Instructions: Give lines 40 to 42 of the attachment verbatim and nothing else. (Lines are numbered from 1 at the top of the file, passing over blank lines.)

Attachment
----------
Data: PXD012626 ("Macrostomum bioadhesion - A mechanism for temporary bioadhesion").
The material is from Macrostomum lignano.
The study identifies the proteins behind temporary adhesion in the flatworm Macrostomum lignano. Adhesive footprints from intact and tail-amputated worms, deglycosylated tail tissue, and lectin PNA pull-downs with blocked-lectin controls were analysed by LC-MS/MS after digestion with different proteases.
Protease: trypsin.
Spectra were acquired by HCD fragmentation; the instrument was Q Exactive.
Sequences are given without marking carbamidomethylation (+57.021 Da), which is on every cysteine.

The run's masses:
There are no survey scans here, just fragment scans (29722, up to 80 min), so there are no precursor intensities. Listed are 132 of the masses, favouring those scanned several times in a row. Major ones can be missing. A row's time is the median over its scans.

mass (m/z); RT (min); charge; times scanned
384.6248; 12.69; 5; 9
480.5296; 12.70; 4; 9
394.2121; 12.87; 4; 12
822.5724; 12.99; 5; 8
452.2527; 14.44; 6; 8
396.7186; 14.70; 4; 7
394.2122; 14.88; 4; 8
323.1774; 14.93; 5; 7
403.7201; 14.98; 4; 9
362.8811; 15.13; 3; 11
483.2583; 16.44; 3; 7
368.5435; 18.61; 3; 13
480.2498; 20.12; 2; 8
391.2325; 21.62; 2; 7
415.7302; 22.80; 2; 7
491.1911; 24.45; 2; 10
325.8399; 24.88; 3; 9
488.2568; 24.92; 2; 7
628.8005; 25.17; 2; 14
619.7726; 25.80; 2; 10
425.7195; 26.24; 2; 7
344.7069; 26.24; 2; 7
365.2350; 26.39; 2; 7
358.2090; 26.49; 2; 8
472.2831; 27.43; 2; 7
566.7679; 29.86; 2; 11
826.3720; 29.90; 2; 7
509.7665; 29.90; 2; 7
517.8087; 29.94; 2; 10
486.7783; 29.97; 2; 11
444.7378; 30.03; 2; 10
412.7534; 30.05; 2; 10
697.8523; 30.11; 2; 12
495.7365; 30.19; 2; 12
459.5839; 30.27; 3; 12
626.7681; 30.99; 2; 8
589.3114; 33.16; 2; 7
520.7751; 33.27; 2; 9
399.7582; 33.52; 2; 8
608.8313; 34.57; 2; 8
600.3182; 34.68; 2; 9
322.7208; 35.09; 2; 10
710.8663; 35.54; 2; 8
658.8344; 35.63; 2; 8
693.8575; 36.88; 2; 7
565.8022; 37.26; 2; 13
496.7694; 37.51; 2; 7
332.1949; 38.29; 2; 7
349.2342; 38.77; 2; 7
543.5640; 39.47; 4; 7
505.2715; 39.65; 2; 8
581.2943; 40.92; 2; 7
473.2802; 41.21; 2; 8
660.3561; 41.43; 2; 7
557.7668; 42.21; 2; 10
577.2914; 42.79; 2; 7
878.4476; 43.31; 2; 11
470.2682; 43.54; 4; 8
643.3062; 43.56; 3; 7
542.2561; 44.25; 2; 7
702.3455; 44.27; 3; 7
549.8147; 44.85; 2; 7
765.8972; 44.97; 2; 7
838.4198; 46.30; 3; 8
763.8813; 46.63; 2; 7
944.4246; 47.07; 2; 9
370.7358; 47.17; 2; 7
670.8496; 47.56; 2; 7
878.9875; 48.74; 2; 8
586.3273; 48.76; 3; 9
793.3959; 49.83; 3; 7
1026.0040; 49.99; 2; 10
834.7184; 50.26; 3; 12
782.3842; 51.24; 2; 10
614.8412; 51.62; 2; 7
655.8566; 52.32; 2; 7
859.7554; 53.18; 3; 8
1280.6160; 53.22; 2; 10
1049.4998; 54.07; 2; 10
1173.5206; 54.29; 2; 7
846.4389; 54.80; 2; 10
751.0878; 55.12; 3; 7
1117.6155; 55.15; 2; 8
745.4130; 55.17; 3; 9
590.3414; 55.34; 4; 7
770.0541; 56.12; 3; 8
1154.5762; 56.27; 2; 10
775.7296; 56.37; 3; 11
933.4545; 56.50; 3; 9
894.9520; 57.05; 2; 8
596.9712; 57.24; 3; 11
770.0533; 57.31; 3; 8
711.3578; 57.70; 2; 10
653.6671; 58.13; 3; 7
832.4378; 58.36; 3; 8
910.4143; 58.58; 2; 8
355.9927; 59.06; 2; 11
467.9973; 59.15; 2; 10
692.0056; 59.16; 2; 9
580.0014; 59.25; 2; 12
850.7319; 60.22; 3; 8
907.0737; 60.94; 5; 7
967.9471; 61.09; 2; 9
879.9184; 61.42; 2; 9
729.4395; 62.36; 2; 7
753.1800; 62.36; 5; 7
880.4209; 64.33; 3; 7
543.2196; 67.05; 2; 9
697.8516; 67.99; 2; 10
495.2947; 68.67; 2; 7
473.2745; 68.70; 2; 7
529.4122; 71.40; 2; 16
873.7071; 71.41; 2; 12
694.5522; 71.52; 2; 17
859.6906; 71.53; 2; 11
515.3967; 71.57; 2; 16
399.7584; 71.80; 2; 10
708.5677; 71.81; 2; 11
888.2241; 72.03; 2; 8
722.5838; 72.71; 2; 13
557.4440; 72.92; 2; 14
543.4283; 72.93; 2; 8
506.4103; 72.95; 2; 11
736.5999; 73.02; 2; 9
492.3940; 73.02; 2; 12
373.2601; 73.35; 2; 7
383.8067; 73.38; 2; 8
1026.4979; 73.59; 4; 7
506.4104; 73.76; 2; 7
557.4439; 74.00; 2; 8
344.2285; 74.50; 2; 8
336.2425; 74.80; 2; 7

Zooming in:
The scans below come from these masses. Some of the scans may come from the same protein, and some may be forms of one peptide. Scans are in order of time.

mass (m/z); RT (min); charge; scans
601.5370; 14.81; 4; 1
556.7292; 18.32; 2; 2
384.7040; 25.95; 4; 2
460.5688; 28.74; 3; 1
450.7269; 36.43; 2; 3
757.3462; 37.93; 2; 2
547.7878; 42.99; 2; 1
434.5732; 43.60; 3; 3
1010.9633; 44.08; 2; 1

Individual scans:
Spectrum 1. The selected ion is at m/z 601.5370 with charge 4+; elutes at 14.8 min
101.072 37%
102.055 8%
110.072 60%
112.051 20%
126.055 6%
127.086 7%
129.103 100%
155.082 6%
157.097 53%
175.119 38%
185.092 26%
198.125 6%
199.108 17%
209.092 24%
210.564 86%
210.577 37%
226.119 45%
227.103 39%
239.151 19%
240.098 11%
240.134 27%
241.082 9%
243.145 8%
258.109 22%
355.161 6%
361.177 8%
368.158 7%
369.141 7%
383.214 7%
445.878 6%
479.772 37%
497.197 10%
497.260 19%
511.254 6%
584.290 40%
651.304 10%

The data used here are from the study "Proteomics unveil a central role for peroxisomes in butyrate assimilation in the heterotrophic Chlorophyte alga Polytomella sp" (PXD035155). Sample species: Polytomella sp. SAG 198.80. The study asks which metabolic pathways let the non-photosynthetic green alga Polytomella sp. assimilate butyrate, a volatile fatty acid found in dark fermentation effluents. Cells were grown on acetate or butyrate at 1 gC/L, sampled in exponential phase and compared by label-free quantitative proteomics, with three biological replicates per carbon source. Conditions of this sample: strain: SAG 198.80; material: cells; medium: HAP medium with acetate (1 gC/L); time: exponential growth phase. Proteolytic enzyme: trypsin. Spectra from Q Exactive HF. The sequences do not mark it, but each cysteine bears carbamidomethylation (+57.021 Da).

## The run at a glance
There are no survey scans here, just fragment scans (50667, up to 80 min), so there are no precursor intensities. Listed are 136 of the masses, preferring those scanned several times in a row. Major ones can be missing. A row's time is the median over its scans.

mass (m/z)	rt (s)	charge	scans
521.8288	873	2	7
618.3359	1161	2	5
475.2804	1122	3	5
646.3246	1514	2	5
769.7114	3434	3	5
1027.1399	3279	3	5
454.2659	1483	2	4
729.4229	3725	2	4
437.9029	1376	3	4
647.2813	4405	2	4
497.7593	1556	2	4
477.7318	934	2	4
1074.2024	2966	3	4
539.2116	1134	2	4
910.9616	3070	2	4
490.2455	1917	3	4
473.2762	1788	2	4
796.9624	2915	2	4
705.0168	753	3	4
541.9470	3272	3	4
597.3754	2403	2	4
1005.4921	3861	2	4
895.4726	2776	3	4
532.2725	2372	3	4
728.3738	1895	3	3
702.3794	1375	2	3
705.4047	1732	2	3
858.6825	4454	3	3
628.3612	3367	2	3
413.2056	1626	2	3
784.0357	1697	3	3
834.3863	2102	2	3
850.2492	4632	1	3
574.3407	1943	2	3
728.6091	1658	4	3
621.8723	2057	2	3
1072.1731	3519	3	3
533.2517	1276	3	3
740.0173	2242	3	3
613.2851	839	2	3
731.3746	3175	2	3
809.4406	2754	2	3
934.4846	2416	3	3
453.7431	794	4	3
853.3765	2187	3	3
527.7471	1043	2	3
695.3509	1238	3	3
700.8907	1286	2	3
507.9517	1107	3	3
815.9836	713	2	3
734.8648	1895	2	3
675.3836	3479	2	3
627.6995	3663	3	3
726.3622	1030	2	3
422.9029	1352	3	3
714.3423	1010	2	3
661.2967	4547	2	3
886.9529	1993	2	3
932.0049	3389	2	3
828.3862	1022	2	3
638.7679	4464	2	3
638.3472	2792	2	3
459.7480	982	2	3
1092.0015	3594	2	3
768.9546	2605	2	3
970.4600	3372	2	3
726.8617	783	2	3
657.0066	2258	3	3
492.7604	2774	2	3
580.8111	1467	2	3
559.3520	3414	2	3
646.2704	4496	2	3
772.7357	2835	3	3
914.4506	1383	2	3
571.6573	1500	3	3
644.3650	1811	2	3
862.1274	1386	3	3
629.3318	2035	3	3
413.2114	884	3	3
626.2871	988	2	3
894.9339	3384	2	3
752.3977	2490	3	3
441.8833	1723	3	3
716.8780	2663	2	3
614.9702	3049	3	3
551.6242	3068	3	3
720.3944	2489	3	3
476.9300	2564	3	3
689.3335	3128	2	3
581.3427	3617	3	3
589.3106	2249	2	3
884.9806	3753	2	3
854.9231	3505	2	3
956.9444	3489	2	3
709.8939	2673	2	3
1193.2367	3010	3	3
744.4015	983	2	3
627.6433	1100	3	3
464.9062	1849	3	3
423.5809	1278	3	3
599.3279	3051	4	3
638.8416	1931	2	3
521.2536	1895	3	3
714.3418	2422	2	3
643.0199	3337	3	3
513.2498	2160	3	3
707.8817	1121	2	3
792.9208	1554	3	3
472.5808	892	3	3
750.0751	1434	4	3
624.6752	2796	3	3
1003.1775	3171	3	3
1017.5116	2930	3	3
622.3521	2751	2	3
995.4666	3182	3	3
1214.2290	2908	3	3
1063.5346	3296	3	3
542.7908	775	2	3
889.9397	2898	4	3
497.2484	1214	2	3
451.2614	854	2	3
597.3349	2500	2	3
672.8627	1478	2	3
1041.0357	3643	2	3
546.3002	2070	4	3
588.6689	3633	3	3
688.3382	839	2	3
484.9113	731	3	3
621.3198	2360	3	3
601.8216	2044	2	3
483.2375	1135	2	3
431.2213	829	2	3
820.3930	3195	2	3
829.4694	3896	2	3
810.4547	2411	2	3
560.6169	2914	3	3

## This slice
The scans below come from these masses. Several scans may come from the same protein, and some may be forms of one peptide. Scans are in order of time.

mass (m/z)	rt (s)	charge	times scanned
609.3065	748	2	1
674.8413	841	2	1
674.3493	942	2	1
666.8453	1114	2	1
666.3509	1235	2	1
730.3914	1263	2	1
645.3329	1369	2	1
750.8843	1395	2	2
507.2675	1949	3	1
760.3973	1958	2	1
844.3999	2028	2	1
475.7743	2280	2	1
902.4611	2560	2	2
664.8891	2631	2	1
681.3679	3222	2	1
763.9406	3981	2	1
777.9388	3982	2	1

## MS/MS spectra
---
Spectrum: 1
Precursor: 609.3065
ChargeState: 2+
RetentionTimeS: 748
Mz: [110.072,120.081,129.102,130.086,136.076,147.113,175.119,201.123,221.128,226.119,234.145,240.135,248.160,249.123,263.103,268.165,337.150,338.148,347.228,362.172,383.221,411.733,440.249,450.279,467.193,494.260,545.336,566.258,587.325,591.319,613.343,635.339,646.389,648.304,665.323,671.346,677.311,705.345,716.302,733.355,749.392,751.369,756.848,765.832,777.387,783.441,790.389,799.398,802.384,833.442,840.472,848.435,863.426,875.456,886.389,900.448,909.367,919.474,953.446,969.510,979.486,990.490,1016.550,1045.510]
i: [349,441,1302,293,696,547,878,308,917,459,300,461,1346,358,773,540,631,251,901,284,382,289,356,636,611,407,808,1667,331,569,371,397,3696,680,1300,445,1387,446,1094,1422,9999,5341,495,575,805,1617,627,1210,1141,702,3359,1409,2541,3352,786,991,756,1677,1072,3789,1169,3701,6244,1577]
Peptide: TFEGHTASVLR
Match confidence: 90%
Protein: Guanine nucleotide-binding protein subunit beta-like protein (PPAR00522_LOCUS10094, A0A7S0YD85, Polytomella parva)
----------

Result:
444.7378; 30.03; 2; 10
412.7534; 30.05; 2; 10
697.8523; 30.11; 2; 12